As for the Thumb Drive of your AP and exhibits, it will depend on the permission of the Judge/Court/Clerks/Defendants ---  In my case, they would have allowed it for the AP filing but because I listed my SOCIAL SECURITY NUMBER on some documents, I had to "go back and "scrub" that personal ID info out of the filings.  

So I had to build 3 copies of the Exhibits in 3-ring binders(which was a lot of printing cost). I later learned the 3 copies (one original & two copies) were ONLY for the court's use. The defendant's you serve when filing the AP are also supposed to be "served" a copy of all exhibits and documents!

In my situation, I was supposed to send a full BOUND set to the defendant (The Dept of Ed. lawyer -- who was the U.S. Attorney - in my case).  But when I asked him if he would accept a thumb drive of my exhibits he said “OK” -- So I did not have to go and print another full set and do the 4th 3-ring binder for that. Saving me time and printing costs.

So to say it again, do not include a social security number on anything filed.  Mine was listed on my loan payments to the loan servicers and on other docs so I just used a black marker before I re-scanned them into the computer files to remove the S.S. numbers. Took a lot of time and paper - no fun! Perhaps if I had known this the court would have taken the drives?

NOTE:  Ask your court if they prefer ALL filings to be in PDF FORMAT!

By the way... what I did was used a PDF creator (converter) and as I scanned all of my documents they became PDF file documents.  FYI: (There are many free converters for downloading -- try a couple to see what works best? Simple scanning can be done using Microsoft Window Fax and Scan which then can capture photos as .jpeg files which can be then converted to PDF's using free software like www.jpegtopdf.com  (there are many similar ways but I'm sure you know already?)

The KEY is confidence!  And you will gain that by doing this work and thinking of
this as a project like a college thesis or term paper project.  Not a big deal actually!

SPEAKING OF FORMATS?


Question-Do I need that 28 line court document paper to file these proceedings?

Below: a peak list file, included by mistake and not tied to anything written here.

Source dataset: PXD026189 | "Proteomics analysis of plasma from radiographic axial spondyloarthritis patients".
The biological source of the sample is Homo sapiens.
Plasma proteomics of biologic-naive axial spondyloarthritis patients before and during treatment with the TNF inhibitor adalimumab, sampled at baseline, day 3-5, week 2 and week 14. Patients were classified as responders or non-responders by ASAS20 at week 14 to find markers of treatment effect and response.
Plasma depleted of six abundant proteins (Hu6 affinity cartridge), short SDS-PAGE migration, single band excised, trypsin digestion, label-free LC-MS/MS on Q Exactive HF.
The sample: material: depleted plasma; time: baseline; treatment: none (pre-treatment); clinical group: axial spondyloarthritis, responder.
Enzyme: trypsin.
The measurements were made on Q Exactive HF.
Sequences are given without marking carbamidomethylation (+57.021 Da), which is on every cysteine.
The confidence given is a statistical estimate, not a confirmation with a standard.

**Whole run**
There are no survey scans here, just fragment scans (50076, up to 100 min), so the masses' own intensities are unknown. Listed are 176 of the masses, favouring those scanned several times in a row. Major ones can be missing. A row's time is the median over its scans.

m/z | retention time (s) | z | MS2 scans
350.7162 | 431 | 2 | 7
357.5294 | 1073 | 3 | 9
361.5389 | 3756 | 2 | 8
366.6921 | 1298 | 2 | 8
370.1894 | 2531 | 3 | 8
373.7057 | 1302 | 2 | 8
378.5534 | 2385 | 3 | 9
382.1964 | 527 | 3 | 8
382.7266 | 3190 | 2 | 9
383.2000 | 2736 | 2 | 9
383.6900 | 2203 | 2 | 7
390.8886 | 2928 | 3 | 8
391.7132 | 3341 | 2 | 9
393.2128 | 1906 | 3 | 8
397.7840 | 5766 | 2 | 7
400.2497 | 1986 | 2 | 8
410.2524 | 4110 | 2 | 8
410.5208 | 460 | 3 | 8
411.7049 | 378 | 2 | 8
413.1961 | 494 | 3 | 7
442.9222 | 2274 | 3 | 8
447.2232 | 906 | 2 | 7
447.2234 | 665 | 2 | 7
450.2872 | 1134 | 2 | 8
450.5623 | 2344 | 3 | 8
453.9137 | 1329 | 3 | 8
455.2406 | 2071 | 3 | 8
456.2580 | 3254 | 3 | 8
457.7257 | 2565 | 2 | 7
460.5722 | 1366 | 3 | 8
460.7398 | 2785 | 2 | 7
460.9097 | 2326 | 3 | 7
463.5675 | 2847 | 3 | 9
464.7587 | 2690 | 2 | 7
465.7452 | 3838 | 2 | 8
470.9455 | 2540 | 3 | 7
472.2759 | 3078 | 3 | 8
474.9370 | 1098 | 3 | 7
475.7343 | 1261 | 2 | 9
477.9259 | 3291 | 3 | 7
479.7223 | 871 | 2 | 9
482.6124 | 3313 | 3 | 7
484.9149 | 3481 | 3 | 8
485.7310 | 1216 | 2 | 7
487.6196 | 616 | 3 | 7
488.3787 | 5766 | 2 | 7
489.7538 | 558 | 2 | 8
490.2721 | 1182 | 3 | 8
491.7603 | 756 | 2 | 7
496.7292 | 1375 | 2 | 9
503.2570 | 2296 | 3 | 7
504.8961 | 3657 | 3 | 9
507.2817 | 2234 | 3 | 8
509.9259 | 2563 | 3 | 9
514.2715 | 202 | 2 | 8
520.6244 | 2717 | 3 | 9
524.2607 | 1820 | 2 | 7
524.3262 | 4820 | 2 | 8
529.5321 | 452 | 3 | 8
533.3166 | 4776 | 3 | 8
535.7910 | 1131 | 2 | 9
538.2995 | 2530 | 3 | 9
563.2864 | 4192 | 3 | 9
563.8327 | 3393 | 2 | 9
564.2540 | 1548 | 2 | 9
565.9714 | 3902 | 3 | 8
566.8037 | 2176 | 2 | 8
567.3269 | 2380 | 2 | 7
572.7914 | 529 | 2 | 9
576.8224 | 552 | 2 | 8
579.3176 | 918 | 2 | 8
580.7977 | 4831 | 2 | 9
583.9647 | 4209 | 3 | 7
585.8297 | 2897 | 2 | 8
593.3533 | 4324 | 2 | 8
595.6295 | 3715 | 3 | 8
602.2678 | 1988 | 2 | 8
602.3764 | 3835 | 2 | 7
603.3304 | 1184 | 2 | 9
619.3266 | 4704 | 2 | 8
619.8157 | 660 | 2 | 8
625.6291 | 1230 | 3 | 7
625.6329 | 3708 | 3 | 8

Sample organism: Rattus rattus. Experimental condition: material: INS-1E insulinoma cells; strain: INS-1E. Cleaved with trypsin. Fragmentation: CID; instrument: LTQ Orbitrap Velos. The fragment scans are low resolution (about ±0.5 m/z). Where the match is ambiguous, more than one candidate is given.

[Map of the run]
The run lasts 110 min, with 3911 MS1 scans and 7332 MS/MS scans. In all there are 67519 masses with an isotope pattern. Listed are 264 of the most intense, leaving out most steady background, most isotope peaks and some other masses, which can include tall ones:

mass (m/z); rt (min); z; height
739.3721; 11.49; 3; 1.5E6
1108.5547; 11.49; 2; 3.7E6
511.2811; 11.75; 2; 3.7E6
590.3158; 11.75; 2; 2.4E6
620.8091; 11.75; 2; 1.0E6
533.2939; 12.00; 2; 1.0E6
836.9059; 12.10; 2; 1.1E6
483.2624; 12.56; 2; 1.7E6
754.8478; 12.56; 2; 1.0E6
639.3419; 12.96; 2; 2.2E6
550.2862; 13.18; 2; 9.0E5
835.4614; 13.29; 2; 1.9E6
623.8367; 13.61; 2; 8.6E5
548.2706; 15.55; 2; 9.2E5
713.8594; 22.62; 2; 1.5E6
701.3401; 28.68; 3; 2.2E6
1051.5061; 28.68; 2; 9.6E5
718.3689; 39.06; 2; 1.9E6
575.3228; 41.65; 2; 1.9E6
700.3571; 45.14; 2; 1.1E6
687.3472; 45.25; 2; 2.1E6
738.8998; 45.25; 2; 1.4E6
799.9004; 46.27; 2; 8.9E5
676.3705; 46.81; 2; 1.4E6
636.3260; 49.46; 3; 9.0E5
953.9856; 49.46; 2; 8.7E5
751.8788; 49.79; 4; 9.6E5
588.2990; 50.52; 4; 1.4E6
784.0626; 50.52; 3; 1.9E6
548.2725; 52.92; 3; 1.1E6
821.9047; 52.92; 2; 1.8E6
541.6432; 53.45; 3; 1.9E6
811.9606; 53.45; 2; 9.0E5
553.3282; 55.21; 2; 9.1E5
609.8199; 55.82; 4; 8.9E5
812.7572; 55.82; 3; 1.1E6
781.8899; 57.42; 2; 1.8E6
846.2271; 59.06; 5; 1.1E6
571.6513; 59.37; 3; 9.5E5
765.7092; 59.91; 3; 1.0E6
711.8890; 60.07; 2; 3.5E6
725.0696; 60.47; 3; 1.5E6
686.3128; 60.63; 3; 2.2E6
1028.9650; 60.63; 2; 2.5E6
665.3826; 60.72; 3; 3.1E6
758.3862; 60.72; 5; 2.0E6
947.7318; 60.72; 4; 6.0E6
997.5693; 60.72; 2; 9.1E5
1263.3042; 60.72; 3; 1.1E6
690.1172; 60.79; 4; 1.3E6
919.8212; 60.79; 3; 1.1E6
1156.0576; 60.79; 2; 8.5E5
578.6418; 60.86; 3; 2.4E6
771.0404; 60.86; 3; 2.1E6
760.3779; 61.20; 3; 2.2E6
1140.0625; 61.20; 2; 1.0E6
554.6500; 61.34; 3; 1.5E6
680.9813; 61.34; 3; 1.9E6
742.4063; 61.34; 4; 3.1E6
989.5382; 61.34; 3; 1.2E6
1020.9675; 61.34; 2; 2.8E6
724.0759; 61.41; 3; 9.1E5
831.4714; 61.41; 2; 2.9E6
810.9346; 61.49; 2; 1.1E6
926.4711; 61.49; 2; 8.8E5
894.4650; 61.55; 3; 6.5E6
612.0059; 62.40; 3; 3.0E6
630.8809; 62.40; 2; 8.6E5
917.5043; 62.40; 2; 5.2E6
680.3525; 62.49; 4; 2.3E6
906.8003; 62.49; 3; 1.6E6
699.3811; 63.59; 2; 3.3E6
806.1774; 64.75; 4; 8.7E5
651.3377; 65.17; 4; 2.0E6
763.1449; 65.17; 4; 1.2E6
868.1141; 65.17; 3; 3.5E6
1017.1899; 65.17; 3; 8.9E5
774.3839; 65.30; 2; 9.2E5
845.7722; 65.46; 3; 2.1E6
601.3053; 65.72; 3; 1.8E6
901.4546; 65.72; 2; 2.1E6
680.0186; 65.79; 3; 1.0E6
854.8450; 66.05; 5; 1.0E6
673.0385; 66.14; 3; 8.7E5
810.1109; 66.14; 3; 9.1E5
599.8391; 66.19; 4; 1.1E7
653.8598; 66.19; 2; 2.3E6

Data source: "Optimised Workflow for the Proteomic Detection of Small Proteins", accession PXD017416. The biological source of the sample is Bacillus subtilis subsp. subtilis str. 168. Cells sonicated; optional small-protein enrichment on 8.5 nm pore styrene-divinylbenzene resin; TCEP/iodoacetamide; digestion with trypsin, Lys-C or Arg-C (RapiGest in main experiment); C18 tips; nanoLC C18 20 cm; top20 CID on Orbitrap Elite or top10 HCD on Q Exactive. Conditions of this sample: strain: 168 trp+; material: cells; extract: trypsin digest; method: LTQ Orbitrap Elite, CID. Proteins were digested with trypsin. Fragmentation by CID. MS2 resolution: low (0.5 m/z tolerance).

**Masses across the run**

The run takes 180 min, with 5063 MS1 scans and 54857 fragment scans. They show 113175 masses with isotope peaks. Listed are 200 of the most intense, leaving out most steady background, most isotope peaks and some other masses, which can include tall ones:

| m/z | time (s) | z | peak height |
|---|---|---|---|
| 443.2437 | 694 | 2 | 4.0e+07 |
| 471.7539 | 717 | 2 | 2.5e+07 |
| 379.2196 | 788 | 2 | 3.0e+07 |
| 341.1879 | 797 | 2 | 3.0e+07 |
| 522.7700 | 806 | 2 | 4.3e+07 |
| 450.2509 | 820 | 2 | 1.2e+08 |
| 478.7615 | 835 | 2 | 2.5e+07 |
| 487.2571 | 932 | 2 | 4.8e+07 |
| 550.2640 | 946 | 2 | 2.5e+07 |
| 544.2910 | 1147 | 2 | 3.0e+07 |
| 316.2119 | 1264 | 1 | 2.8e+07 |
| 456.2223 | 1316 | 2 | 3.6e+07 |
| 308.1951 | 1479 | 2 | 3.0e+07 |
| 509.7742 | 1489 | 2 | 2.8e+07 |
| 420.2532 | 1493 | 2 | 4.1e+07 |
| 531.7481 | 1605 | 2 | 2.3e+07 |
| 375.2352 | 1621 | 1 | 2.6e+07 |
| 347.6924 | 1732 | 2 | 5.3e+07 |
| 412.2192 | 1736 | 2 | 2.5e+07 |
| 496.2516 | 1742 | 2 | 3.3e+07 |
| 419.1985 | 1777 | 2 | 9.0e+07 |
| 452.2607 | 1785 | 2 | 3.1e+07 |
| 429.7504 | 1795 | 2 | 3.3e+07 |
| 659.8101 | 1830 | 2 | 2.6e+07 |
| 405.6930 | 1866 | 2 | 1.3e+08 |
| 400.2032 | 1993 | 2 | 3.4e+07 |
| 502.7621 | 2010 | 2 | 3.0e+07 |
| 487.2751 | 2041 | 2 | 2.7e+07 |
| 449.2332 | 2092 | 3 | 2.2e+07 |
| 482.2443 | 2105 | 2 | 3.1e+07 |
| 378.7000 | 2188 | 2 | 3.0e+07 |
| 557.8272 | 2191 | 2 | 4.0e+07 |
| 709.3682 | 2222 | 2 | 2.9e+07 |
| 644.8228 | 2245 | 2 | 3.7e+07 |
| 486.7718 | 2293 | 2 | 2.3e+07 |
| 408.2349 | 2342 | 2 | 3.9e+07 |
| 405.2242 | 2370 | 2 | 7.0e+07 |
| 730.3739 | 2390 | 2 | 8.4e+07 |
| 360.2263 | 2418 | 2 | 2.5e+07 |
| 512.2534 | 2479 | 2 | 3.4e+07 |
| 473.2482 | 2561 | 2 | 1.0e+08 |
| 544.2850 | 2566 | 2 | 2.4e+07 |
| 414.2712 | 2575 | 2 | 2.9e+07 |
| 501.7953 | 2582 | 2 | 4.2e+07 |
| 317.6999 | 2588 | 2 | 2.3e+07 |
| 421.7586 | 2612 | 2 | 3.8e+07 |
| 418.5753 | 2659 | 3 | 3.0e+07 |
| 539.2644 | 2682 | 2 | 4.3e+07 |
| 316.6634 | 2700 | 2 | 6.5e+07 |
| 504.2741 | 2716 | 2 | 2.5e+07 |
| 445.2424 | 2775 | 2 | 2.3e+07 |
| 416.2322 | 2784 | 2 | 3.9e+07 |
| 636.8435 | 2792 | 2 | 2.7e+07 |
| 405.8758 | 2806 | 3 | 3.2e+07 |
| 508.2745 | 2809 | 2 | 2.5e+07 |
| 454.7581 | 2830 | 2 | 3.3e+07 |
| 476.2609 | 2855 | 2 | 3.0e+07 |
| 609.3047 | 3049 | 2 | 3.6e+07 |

Note: Regarding the format the court will "accept" your written documents especially your court motions and AP Complaint.

Most Federal Bankruptcy Courts require special formatting of any filings.  In the case of filing your Adversary Proceeding as the Plaintiff -- who in essence is filing "a Motion" which here is "an action of Complaint" against the Defendant(s) (Lenders/Loan Holders/the Department of Education/The U.S. Government).  The court will most likely want to see the complaint filed on an 8-1/2 by 11 inch white paper with a 28-line formatting.

The 28-line page template is readily available and can be downloaded free at several sites on the internet.  

YES!  here is a link to download the template: https://www.legalpleadingtemplate.com/ 

Note: The 28-line template is the 5th one ---  second row down - the first form on the right on this web site page. (You can choose what word processor you are using.)

Note: There is ALSO a 28-line template for the "first pleading page" I call the "Cover Sheet"  which is used in the AP or the start of any motion.  This template is the 2nd sheet on the first row and labeled "Legal Pleading Template for Plaintiff vs Defendant in a Civil Lawsuit"

WHAT ELSE SHOULD I KNOW NOW?


One thing to do is search on line for a recent case that was settled in your court district?  Use the search terms: 523 (a) (8) with the court district you are in.  Perhaps a case will pop up that can be used in your AP to boast your position?  I listed many cases to support ALL of the points and to prove the 3 parts of Brunner Test with facts that I met and or exceeded the requirements of the (outdated) Brunner Test as well as met or exceeded requirements of the Johnson Test and the Totality of Circumstances Test used in the other districts. Learn these “TESTS” they are key to winning your AP!